Animals Act 1971, Section 5(2) - Not A Dangerously High Horse!

As reported in our previous newsletter, defendants are starting to have considerable success in defeating claims brought under the Animals Act 1971 by relying on one of the three statutory defences to strict liability under section 2 of the Act. The recent Court of Appeal decisions in Goldsmith v Patchcott and Turnbull v Warrener continue the trend of success for defendants relying on the statutory defence, whilst also providing some useful guidance as to the manner in which section 5(2) of the Act, and the often criticised section 2(2)(b) of the Act, should be interpreted.

In Goldsmith, the facts were relatively straightforward. The defendant was the keeper of a horse called Red. He was looking to dispose of Red, and hoped to find someone to whom he could give the horse away for no charge.

The claimant was introduced to the defendant in March 2008. They discussed the horse and the claimant expressed some interest in taking it. She visited the defendant at his home on three occasions in short succession and rode the horse in the company of the defendant.

On 24 March 2008 she went for a ride on Red by herself. During that ride, Red reared up then bucked violently. The claimant was thrown to the ground and then struck by the horse's hoof, suffering severe facial injury.

During trial, the claimant agreed that she was an experienced, confident rider and that she knew the horse could be spooked for no apparent reason. She denied that she knew that Red had a tendency to rear and buck violently and claimed that, had she known this fact, she would not have ridden Red. She accepted, however, that she knew that horses could buck when startled or alarmed. The trial judge held that Red's bucking was a normal characteristic of horses in the particular circumstances of being startled or alarmed. The defendant had relevant knowledge of the characteristic and so, subject to the statutory defences, strict liability attached.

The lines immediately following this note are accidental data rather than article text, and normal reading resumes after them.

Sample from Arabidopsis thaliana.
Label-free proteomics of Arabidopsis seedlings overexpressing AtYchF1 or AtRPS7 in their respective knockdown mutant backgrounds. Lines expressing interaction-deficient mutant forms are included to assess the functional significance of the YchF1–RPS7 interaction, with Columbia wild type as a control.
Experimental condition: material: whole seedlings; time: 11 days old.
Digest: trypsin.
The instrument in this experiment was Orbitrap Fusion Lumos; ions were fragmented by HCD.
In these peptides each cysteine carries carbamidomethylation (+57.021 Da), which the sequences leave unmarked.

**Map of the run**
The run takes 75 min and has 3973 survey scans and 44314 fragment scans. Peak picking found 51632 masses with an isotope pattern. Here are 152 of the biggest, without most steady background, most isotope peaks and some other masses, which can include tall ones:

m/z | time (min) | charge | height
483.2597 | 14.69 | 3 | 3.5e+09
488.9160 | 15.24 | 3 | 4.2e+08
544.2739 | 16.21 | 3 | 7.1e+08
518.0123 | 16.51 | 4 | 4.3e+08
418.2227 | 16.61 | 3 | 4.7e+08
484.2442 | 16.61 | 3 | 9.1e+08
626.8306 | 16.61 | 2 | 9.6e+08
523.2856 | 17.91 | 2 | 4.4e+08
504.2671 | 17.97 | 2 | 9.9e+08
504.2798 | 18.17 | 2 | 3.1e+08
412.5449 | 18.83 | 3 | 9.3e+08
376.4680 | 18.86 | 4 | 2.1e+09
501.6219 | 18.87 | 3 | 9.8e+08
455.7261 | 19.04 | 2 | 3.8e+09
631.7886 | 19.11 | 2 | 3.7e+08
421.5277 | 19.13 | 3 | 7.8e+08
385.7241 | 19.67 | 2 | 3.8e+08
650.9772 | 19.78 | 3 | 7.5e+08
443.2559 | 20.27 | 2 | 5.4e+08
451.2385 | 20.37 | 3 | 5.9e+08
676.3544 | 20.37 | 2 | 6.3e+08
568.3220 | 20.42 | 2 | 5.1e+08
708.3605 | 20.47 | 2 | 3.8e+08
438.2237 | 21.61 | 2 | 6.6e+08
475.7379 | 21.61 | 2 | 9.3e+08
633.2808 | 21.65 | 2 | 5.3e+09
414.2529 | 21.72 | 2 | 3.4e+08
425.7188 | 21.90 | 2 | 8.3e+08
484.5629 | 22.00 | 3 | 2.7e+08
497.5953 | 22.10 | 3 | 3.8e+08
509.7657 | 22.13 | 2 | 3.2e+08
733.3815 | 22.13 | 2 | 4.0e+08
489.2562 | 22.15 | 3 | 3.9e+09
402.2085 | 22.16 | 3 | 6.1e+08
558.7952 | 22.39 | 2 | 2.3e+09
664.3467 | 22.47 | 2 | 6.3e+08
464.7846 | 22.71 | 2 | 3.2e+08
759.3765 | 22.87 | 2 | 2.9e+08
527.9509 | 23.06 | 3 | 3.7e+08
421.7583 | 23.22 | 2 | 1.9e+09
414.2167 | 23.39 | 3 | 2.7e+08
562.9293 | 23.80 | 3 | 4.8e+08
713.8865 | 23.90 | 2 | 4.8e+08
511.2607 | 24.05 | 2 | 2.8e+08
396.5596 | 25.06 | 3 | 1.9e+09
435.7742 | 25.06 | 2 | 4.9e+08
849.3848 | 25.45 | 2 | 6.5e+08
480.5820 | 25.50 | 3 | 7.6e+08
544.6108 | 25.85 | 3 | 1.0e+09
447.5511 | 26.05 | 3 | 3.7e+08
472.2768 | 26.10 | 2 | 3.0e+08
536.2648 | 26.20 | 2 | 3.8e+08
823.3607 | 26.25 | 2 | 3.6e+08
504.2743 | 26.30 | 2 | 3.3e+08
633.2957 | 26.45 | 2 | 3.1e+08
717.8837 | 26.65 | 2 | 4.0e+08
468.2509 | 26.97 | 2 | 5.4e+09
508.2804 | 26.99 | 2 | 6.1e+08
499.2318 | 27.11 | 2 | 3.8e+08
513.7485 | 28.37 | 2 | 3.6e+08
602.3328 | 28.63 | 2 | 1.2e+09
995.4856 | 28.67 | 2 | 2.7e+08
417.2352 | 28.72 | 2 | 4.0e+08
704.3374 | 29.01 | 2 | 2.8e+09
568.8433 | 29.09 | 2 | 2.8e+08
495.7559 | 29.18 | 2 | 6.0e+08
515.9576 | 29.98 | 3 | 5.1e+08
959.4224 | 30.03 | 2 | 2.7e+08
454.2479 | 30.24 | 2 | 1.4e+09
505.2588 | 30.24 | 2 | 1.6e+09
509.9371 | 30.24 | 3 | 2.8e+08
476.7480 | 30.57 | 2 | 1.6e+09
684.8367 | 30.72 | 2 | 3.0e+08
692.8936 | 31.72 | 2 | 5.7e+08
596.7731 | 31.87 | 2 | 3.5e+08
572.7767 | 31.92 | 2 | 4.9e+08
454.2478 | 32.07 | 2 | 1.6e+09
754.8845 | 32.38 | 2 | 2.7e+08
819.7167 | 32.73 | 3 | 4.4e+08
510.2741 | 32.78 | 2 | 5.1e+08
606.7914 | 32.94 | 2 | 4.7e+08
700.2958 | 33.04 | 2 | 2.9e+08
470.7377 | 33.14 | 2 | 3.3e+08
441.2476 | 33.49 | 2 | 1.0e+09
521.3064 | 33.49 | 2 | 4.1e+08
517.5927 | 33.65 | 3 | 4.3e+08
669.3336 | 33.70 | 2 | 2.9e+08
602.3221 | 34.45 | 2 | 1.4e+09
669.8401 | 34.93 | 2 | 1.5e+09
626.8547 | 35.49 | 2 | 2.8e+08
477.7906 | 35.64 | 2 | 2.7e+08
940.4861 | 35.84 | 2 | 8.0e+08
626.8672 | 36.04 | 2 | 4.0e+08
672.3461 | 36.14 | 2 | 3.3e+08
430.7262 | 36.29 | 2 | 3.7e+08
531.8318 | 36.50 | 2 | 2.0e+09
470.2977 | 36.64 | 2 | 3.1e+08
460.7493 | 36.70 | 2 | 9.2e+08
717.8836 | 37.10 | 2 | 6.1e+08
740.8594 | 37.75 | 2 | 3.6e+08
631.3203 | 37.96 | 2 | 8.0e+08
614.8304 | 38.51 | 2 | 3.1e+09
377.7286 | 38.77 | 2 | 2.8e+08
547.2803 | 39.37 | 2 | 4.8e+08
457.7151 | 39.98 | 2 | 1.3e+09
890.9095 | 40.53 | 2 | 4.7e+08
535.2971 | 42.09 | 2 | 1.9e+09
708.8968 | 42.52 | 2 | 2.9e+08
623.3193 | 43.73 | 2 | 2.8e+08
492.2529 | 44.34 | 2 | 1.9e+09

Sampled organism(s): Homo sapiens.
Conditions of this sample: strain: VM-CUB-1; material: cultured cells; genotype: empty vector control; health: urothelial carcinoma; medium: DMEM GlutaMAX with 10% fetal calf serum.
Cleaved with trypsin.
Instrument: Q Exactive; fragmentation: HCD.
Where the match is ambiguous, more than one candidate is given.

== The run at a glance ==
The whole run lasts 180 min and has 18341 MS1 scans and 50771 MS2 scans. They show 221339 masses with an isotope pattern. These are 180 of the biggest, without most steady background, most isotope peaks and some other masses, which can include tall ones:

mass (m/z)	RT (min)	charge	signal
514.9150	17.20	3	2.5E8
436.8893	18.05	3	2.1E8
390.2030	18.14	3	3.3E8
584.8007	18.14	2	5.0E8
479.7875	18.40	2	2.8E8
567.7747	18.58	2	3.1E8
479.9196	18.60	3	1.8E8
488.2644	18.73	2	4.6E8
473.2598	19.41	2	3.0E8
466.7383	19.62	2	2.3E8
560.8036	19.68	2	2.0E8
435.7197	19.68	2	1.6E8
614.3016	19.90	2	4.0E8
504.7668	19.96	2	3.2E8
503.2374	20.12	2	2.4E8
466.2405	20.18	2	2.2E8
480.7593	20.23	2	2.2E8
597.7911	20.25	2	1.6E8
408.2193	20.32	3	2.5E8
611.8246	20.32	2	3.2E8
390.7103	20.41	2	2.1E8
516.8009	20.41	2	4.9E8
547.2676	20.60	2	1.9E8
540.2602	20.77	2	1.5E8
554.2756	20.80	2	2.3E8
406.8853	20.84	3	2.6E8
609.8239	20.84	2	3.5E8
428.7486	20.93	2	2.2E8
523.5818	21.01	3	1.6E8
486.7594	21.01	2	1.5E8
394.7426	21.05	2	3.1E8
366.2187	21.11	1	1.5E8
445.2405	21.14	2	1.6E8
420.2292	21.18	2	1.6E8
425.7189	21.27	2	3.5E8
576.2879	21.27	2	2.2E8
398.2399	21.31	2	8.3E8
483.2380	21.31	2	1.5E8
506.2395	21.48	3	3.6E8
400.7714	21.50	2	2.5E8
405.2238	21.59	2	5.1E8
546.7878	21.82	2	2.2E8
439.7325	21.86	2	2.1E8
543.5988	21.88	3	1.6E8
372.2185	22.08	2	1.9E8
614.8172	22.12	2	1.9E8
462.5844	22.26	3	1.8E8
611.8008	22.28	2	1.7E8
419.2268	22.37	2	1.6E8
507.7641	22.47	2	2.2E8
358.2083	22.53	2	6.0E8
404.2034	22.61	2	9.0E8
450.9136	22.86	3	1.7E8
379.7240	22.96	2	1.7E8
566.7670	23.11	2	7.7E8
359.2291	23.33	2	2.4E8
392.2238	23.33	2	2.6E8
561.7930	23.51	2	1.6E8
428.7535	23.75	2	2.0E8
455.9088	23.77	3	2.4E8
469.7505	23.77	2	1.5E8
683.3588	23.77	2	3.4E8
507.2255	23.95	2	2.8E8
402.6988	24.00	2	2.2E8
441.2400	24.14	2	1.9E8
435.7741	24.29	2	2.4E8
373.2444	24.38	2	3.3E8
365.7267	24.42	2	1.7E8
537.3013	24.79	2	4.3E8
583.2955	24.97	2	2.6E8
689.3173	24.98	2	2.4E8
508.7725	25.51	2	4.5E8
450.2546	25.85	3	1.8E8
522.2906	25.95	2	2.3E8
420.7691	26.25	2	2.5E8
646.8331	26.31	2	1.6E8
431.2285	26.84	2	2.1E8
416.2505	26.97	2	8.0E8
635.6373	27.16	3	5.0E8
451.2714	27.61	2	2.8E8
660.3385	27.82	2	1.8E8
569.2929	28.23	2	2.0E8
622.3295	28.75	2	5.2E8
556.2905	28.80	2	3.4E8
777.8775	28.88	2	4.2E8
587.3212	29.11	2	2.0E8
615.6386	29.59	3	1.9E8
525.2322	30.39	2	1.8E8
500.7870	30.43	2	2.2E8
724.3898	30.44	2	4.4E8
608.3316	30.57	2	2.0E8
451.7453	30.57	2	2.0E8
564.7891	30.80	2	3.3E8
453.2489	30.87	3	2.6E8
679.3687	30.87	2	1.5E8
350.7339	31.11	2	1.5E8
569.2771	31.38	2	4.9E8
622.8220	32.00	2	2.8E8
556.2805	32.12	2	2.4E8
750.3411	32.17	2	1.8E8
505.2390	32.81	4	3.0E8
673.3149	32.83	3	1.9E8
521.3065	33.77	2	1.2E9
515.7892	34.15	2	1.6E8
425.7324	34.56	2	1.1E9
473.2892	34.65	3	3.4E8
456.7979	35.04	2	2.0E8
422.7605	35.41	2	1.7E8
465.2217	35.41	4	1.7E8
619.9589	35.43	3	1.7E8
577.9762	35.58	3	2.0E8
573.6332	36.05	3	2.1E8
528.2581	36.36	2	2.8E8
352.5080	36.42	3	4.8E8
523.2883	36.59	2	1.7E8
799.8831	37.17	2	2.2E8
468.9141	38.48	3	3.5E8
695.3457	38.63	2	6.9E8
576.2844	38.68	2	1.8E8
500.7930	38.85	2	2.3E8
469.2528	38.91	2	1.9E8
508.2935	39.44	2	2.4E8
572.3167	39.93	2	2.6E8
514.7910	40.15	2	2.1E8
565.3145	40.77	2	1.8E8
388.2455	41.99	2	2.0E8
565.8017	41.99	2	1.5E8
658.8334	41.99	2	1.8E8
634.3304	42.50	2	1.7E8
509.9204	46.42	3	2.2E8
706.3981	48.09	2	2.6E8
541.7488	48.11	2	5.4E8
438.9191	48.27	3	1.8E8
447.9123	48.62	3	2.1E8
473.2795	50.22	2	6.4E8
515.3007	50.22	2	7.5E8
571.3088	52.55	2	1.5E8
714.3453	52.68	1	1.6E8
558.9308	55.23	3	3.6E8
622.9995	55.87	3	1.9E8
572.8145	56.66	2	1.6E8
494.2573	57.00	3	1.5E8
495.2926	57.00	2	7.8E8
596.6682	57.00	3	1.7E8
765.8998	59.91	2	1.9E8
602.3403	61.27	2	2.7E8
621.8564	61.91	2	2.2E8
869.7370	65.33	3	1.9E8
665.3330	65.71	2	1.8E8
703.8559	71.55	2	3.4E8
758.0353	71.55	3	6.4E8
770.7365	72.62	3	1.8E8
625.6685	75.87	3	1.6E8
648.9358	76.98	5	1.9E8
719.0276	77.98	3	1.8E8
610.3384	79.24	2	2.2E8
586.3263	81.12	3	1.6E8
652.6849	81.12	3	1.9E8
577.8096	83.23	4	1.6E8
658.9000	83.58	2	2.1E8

However, turning to the statutory defences, the trial judge found that the claimant was aware of the risk that horses would rear and buck if startled or alarmed and therefore had voluntarily accepted the risk of that happening.

The Court of Appeal was asked to consider whether or not the claimant had, in fact, voluntarily accepted the risk of injury for the purpose of section 5(2) of the Animals Act. It also reviewed the effect of section 2(2)(b) of the Act and in particular, considered the submission that the phrase "at particular...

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